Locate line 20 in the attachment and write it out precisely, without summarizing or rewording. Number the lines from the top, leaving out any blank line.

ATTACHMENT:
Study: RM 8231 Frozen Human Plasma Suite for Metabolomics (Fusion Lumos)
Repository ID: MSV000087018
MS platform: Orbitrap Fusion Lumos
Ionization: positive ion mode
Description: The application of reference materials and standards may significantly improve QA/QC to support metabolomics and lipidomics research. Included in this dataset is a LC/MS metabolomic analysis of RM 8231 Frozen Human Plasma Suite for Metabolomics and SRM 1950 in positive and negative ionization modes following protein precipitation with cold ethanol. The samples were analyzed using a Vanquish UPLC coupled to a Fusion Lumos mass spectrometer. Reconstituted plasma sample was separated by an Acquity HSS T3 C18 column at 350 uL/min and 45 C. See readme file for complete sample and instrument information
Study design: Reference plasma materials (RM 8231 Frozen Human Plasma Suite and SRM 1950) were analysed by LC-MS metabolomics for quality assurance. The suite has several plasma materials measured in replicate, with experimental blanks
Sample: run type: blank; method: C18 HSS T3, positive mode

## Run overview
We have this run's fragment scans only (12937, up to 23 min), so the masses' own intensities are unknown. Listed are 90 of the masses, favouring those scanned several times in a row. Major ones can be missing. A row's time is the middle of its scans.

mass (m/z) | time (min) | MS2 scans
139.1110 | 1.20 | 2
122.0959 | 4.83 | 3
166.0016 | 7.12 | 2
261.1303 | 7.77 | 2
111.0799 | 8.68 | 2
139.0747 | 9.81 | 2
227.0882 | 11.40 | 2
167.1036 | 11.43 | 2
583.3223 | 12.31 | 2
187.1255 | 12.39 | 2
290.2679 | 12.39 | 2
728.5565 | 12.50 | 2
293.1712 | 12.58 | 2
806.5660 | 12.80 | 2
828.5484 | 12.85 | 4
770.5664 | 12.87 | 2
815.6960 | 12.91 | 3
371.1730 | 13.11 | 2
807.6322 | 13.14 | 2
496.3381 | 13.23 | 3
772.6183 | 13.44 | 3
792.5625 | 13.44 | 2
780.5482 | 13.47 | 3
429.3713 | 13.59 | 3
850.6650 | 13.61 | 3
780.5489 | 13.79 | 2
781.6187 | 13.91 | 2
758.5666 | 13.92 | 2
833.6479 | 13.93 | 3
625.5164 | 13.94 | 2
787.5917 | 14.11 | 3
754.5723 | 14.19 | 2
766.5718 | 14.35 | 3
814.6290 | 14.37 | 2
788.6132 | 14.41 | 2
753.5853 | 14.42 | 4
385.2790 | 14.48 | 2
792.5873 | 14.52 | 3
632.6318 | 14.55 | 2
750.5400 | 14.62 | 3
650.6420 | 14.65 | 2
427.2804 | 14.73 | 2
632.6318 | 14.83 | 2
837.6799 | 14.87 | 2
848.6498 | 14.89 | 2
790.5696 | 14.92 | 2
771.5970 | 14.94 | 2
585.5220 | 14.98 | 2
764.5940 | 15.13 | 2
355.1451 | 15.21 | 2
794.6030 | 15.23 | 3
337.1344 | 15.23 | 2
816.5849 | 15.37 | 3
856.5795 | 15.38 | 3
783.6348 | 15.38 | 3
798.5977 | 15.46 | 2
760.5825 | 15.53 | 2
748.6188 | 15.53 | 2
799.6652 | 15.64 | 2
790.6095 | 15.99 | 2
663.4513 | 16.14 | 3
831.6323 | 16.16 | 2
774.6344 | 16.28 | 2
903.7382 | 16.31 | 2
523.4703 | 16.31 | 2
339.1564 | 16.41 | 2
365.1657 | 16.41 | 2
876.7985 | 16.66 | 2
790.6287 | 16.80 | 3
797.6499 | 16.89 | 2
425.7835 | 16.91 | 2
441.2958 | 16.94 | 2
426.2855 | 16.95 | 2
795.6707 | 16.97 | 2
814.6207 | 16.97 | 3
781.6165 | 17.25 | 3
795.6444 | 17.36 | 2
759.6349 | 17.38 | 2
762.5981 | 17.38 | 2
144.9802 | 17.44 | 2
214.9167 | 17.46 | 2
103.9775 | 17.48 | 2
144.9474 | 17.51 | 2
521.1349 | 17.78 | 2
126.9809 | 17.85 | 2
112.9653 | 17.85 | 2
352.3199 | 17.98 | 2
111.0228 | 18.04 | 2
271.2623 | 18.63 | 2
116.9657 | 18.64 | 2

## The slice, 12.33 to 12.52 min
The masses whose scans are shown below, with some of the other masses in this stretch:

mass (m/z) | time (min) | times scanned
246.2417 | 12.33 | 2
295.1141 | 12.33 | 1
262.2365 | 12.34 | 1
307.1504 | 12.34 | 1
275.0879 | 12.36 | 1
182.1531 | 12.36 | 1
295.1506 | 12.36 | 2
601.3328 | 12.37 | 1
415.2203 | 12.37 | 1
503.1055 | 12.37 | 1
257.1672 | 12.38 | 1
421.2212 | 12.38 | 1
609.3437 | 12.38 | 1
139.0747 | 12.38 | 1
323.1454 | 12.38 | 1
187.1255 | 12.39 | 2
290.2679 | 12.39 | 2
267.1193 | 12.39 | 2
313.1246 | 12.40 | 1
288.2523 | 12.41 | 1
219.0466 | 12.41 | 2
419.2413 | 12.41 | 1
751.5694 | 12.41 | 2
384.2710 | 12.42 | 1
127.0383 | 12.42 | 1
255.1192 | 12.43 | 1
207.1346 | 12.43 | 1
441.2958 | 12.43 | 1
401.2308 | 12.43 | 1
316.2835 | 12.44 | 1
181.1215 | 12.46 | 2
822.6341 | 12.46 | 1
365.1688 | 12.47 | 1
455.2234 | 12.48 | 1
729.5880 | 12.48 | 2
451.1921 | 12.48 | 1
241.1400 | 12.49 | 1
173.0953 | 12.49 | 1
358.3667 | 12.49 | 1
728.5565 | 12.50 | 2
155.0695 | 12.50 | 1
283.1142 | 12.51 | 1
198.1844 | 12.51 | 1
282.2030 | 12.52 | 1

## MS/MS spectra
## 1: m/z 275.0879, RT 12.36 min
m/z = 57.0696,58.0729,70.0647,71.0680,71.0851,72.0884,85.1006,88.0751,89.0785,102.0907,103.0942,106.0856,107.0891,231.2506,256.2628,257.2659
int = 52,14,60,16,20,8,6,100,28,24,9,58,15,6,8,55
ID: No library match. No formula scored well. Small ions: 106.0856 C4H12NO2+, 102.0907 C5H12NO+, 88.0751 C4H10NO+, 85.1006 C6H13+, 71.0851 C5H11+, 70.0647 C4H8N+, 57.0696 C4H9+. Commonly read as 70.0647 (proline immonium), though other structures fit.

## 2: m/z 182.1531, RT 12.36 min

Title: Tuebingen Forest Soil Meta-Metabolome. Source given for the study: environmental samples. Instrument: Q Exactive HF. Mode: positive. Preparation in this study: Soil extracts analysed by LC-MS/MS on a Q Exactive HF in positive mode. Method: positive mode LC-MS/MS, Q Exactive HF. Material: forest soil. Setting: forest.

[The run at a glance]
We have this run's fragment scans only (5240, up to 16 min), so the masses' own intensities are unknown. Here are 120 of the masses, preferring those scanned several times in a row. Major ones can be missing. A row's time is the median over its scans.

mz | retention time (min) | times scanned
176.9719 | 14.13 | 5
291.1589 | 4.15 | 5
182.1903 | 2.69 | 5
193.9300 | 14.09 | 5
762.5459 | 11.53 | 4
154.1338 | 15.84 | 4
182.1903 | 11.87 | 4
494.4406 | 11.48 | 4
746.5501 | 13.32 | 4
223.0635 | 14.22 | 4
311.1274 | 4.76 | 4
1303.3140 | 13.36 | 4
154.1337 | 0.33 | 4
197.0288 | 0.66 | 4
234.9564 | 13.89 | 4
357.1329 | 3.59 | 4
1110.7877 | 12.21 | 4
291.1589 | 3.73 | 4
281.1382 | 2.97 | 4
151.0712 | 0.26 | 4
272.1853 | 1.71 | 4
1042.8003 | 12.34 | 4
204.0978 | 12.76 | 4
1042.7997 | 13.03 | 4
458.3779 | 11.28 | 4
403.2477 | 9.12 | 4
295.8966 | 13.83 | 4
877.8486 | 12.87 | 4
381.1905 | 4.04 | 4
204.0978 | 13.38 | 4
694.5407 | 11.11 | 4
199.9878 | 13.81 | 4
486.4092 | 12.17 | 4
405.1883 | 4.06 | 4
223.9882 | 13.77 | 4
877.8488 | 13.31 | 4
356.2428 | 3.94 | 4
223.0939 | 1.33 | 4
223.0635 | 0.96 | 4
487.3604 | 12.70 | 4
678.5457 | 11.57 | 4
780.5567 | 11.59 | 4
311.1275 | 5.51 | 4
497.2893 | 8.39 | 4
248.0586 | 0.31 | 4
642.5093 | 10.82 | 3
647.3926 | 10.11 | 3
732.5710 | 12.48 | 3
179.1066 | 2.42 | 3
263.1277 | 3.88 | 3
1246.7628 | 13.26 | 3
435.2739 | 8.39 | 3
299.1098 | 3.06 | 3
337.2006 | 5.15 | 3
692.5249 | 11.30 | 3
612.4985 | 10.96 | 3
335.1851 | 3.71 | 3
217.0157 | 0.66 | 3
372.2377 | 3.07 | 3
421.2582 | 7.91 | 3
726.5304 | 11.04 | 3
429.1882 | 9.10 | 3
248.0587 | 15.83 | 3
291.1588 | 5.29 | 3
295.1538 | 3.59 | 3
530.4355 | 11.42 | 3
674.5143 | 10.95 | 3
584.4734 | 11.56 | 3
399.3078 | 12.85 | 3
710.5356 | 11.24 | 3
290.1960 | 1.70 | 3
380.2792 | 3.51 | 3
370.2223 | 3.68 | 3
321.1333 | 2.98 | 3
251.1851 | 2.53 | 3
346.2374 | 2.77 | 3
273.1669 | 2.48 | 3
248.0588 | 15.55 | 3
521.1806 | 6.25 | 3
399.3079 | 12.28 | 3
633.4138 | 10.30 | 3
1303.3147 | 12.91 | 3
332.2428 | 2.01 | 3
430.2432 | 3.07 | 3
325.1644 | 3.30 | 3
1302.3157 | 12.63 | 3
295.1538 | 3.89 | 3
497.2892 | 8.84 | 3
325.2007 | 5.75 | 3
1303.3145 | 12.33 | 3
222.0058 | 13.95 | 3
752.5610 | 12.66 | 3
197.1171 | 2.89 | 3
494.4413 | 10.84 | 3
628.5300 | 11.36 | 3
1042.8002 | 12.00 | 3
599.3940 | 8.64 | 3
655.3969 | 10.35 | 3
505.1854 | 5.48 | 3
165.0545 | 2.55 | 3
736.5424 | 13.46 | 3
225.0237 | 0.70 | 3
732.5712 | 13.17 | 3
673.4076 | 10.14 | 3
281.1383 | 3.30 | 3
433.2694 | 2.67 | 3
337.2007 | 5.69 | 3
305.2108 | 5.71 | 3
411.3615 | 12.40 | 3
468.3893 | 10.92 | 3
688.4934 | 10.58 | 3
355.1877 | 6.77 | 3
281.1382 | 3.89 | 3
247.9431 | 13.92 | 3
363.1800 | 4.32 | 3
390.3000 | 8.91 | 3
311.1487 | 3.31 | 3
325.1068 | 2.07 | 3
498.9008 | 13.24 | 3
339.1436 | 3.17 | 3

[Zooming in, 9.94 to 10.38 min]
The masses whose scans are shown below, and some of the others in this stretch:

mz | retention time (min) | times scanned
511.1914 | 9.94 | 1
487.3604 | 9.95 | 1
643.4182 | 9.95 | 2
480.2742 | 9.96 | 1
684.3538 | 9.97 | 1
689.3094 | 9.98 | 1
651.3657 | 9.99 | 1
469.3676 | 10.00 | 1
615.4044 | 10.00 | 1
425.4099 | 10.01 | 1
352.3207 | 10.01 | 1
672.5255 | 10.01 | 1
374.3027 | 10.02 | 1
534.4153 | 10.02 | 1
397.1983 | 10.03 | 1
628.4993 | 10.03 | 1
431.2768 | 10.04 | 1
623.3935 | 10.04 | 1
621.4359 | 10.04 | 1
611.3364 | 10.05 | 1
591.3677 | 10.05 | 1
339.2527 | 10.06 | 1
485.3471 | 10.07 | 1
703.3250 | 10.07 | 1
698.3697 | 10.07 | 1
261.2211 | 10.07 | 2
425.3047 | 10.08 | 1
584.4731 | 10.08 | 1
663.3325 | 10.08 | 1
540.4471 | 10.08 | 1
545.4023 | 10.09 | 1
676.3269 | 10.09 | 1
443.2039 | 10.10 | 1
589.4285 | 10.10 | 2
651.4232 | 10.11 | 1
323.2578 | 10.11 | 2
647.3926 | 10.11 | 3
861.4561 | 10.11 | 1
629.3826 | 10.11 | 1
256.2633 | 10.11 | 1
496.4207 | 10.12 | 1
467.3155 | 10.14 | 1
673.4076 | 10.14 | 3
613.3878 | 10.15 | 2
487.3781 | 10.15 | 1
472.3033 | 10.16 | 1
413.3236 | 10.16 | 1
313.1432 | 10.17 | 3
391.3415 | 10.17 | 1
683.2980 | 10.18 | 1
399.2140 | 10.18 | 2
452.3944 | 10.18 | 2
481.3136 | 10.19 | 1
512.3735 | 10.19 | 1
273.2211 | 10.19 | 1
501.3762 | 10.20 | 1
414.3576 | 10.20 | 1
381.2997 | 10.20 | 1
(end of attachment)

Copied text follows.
187.1255 | 12.39 | 2